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Council buys Harvey Shopping Centre for £21m

Published date

Harlow Council has bought the Harvey Centre for £21m in a deal which sees the authority take more control over the wider regeneration of Harlow town centre. 

The purchase is one of the largest acquisitions made by the council and transforms the authority into one of the biggest town centre landowners.

The deal was completed this week after the shopping centre was put up for sale in June at a guide price of £24.5m.

The total deal covers 8.5 acres of land and buildings including the retail and leisure units in the main Harvey Centre building, service yards and the multi-storey car park. It also includes the vacant former BHS building which offers a further development opportunity and the cinema leisure extension added in 2016.  

The council wishes to stress that this purchase does not detract from the delivery of other priorities. The council will be continuing to invest in all its regeneration work such as improving and repairing existing council homes and building new council homes. The purchase of the Harvey Centre is funded by borrowing money with the council receiving regular surplus income which will fund other regeneration activities as well as pay off the borrowing.

The Harvey Centre, which has been at the heart of Harlow shopping for over 42 years, will continue to be run on a day- to-day basis by experienced property and asset management companies. The council will continue to operate the Harvey Centre as an essential part of Harlow’s retail offer whilst looking to make improvements at various times over the coming years.

Footfall in the centre continues to increase back towards pre-pandemic levels. In 2019 the footfall was 8.5m and in 2022 the footfall is back up to 7.5m. The centre is a successful operation with many retailers having long-term leases.

The decision to purchase the centre is supported by both political parties on the council.

Image of Councillor Dan Swords inside the Harvey Centre

Councillor Dan Swords, Deputy Leader of the council, has hailed this moment as a once in the lifetime opportunity for the council, a moment which shows how serious the council is about regenerating the town centre, he said: 

“This purchase makes us a major player in the town centre with a huge stake in its future. It also gives much-needed stability and security to the Harvey Centre and the businesses and local people that work there.

“It is probably the biggest town centre decision this council has ever made, but it is not one which has been taken lightly. We have been guided all the way by property experts with extensive shopping centre expertise who have checked and double-checked everything about the centre and its operation. The experts have worked up future forecasts for the best- and worst-case scenario, but the biggest risk to the town centre is someone else buying the Harvey Centre. The alternative could be the centre falling into the wrong hands, a new owner which does nothing to support it, but uses the centre simply as a cash cow.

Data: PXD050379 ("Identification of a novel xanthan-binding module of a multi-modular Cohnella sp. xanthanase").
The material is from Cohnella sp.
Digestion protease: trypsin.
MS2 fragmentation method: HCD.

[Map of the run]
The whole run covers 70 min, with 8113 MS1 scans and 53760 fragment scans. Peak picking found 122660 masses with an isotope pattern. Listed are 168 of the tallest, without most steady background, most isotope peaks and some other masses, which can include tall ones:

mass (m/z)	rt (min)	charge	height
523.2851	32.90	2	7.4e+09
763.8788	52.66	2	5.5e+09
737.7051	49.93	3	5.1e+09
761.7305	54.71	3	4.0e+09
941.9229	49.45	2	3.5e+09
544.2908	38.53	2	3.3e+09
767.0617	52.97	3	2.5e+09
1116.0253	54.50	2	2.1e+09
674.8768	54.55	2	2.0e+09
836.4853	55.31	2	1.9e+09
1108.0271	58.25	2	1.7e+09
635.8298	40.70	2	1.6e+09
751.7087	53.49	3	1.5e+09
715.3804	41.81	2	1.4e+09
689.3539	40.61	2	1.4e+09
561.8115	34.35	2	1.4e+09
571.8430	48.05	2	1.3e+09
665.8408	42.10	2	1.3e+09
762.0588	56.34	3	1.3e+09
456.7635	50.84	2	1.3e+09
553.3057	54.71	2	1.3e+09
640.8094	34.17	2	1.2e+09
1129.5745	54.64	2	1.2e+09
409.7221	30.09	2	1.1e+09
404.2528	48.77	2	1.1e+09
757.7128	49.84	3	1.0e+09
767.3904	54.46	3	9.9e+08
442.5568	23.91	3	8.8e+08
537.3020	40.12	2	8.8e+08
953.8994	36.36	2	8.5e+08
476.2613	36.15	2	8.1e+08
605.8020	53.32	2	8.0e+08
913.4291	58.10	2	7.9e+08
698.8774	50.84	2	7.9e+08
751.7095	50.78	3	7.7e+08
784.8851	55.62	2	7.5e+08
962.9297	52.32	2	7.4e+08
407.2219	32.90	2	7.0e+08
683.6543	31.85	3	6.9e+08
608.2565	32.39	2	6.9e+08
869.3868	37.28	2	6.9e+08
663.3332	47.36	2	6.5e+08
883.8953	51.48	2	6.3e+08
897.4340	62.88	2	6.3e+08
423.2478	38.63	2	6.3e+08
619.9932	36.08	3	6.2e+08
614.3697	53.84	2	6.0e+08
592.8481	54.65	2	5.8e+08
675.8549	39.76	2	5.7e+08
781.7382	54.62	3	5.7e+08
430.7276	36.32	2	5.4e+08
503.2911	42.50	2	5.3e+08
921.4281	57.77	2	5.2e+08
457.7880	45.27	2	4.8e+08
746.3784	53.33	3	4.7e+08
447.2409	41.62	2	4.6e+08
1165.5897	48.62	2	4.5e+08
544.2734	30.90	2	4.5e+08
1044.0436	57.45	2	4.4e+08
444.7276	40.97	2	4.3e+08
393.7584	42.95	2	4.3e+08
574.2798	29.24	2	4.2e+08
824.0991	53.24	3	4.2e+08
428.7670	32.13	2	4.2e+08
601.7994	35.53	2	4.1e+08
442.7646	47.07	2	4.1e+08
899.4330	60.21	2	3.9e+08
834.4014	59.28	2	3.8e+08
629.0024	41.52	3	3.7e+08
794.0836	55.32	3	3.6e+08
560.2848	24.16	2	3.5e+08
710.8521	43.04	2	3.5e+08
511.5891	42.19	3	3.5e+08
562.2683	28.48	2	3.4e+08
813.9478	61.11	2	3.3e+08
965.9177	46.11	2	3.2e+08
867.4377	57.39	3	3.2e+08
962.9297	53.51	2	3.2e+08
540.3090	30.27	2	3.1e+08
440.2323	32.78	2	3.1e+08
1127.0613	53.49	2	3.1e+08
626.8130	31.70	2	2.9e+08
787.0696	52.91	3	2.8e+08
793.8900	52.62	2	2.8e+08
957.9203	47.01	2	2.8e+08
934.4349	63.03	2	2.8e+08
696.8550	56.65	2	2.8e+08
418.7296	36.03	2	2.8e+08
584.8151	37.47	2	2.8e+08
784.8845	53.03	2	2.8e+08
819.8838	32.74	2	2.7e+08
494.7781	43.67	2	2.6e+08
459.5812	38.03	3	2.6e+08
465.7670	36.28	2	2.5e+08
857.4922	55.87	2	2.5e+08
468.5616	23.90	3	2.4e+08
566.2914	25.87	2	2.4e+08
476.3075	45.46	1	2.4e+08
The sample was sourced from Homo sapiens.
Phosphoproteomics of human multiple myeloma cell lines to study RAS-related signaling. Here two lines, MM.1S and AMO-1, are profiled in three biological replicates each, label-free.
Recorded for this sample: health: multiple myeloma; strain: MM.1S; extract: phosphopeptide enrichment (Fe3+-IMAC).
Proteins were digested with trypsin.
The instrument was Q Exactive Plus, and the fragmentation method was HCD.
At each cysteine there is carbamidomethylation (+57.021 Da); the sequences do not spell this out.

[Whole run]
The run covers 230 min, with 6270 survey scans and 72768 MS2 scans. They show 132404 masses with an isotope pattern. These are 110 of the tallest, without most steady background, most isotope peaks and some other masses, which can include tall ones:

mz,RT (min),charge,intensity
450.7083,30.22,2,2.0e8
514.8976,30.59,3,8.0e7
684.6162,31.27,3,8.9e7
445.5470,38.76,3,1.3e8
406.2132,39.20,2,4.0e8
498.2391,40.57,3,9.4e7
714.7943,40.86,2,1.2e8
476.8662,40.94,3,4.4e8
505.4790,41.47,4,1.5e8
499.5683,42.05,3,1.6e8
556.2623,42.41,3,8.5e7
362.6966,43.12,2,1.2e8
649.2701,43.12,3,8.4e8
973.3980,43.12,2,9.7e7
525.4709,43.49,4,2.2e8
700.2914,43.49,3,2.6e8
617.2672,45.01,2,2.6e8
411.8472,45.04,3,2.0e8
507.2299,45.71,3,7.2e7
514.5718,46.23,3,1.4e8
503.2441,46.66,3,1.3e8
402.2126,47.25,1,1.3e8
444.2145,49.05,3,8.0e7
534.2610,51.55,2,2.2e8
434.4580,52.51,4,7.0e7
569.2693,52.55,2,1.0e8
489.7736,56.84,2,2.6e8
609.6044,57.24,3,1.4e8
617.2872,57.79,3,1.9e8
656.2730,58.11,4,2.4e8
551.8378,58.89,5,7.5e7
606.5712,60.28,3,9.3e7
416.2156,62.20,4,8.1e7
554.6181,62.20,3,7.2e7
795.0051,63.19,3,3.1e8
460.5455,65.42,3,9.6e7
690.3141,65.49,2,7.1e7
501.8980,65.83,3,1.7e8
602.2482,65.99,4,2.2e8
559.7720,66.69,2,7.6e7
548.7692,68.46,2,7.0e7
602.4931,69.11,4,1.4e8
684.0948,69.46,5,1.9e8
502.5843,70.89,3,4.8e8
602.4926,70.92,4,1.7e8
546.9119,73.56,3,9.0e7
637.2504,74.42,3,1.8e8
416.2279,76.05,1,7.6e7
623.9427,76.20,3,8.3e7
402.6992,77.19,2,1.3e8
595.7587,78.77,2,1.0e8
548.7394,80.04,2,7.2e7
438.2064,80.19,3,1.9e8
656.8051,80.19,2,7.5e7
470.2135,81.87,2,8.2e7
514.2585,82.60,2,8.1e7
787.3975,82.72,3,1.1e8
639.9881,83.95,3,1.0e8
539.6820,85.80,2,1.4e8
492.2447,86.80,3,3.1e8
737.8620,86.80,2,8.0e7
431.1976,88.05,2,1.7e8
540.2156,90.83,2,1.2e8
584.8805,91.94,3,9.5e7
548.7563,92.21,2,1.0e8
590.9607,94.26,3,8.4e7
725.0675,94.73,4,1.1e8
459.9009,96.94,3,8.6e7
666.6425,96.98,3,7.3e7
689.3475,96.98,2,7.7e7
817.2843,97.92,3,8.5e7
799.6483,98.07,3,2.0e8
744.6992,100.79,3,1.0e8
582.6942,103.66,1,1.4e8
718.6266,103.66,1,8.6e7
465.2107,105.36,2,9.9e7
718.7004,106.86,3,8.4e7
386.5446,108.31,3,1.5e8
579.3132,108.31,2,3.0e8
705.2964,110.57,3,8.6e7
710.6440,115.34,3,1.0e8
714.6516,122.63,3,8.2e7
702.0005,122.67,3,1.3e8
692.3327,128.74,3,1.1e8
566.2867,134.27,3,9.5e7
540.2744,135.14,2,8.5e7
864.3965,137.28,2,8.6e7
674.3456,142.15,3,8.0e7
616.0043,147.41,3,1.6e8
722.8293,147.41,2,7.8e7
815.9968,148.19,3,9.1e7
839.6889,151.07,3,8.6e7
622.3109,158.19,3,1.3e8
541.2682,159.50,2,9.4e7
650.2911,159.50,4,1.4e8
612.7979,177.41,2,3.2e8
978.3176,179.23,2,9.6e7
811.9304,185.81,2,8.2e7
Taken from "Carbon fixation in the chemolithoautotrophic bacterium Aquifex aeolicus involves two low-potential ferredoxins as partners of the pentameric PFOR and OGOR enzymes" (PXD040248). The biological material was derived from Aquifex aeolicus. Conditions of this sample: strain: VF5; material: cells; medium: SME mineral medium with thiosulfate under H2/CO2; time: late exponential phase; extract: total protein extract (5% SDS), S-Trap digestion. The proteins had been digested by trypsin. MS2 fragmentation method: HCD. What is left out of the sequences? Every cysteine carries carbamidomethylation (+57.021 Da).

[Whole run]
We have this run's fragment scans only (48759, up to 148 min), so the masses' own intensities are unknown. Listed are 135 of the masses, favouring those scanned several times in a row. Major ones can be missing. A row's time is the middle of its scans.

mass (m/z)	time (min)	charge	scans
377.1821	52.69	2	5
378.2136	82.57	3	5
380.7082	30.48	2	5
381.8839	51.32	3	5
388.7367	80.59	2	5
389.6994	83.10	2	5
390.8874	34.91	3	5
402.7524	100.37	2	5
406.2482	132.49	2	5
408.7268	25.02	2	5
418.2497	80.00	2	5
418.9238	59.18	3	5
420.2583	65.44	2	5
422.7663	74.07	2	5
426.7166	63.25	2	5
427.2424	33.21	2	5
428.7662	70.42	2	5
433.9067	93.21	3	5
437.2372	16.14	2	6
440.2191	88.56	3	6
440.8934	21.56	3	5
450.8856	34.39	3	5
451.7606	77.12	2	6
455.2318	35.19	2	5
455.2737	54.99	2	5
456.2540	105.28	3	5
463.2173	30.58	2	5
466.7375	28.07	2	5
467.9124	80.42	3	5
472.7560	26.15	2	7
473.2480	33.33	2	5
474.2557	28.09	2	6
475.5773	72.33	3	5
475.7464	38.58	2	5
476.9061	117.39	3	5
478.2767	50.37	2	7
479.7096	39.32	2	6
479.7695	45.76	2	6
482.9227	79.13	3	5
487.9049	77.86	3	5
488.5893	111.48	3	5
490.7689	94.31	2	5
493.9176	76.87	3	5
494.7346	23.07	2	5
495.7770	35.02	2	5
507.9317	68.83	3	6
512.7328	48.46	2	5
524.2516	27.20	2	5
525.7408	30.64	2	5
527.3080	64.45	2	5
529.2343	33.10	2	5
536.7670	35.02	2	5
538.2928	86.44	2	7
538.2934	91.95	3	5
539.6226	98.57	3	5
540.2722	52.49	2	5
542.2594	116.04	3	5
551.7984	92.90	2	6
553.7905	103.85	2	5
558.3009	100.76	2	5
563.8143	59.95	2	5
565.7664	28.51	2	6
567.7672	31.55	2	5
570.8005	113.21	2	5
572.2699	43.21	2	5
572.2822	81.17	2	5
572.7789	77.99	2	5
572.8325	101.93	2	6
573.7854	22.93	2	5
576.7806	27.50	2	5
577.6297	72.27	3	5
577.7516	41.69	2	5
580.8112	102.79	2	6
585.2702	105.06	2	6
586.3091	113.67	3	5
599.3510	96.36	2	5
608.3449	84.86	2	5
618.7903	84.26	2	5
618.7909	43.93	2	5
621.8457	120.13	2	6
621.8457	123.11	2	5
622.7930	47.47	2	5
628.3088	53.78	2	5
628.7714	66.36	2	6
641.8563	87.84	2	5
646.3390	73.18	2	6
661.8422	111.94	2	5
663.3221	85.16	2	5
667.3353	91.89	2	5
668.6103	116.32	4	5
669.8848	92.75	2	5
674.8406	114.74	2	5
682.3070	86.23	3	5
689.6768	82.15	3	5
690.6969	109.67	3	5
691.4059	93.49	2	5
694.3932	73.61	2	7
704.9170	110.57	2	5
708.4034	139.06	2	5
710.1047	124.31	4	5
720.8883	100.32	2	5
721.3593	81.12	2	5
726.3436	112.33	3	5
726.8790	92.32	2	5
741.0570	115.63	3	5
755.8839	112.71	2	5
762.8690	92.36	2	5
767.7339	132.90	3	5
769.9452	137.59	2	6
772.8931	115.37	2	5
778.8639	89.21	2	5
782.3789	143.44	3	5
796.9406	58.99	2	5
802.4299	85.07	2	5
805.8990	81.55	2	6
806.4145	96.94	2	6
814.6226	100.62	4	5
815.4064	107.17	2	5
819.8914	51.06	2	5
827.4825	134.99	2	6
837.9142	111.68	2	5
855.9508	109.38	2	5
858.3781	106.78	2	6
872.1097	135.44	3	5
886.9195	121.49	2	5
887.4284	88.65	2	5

“There are so many benefits to the regeneration of the town centre from this purchase. Overnight, we become the second biggest building and landowner in the town centre, with this brings serious clout and power which we can use to bring even more private investment into our town centre. We will also have full control over what happens to the Harvey centre and the surrounding land, and that control means we will maintain its key focus as a shopping centre and improve its offer for the benefit of the wider regeneration of the whole town centre.

“We have huge ambitions for the town centre and this purchase shows just how serious we are. Our plan to truly regenerate the whole town centre is coming together and we are taking bold but sensible decisions to secure its future.”  

“I would like to thank all the council staff involved in securing this deal and I welcome the cross-party support that this purchase has.”

Councillor Chris Vince

Councillor Chris Vince, Leader of the Opposition on the Council, said:

“This is a huge opportunity for Harlow Council to acquire a large amount of land in the town centre after it was sold by the Development Corporation in the 1980s. However, it is also an opportunity to regenerate the existing Harvey Centre and ensure it is protected for future generations to enjoy.

“Of course, this purchase is not without its risks but the risk of doing nothing and the area being land banked is greater. I hope potential business investors recognise the cross party support this acquisition has and the opportunity it has.

“I also look forward to supporting local community groups and charitable organisations to utilise some of the space particularly in difficult times.”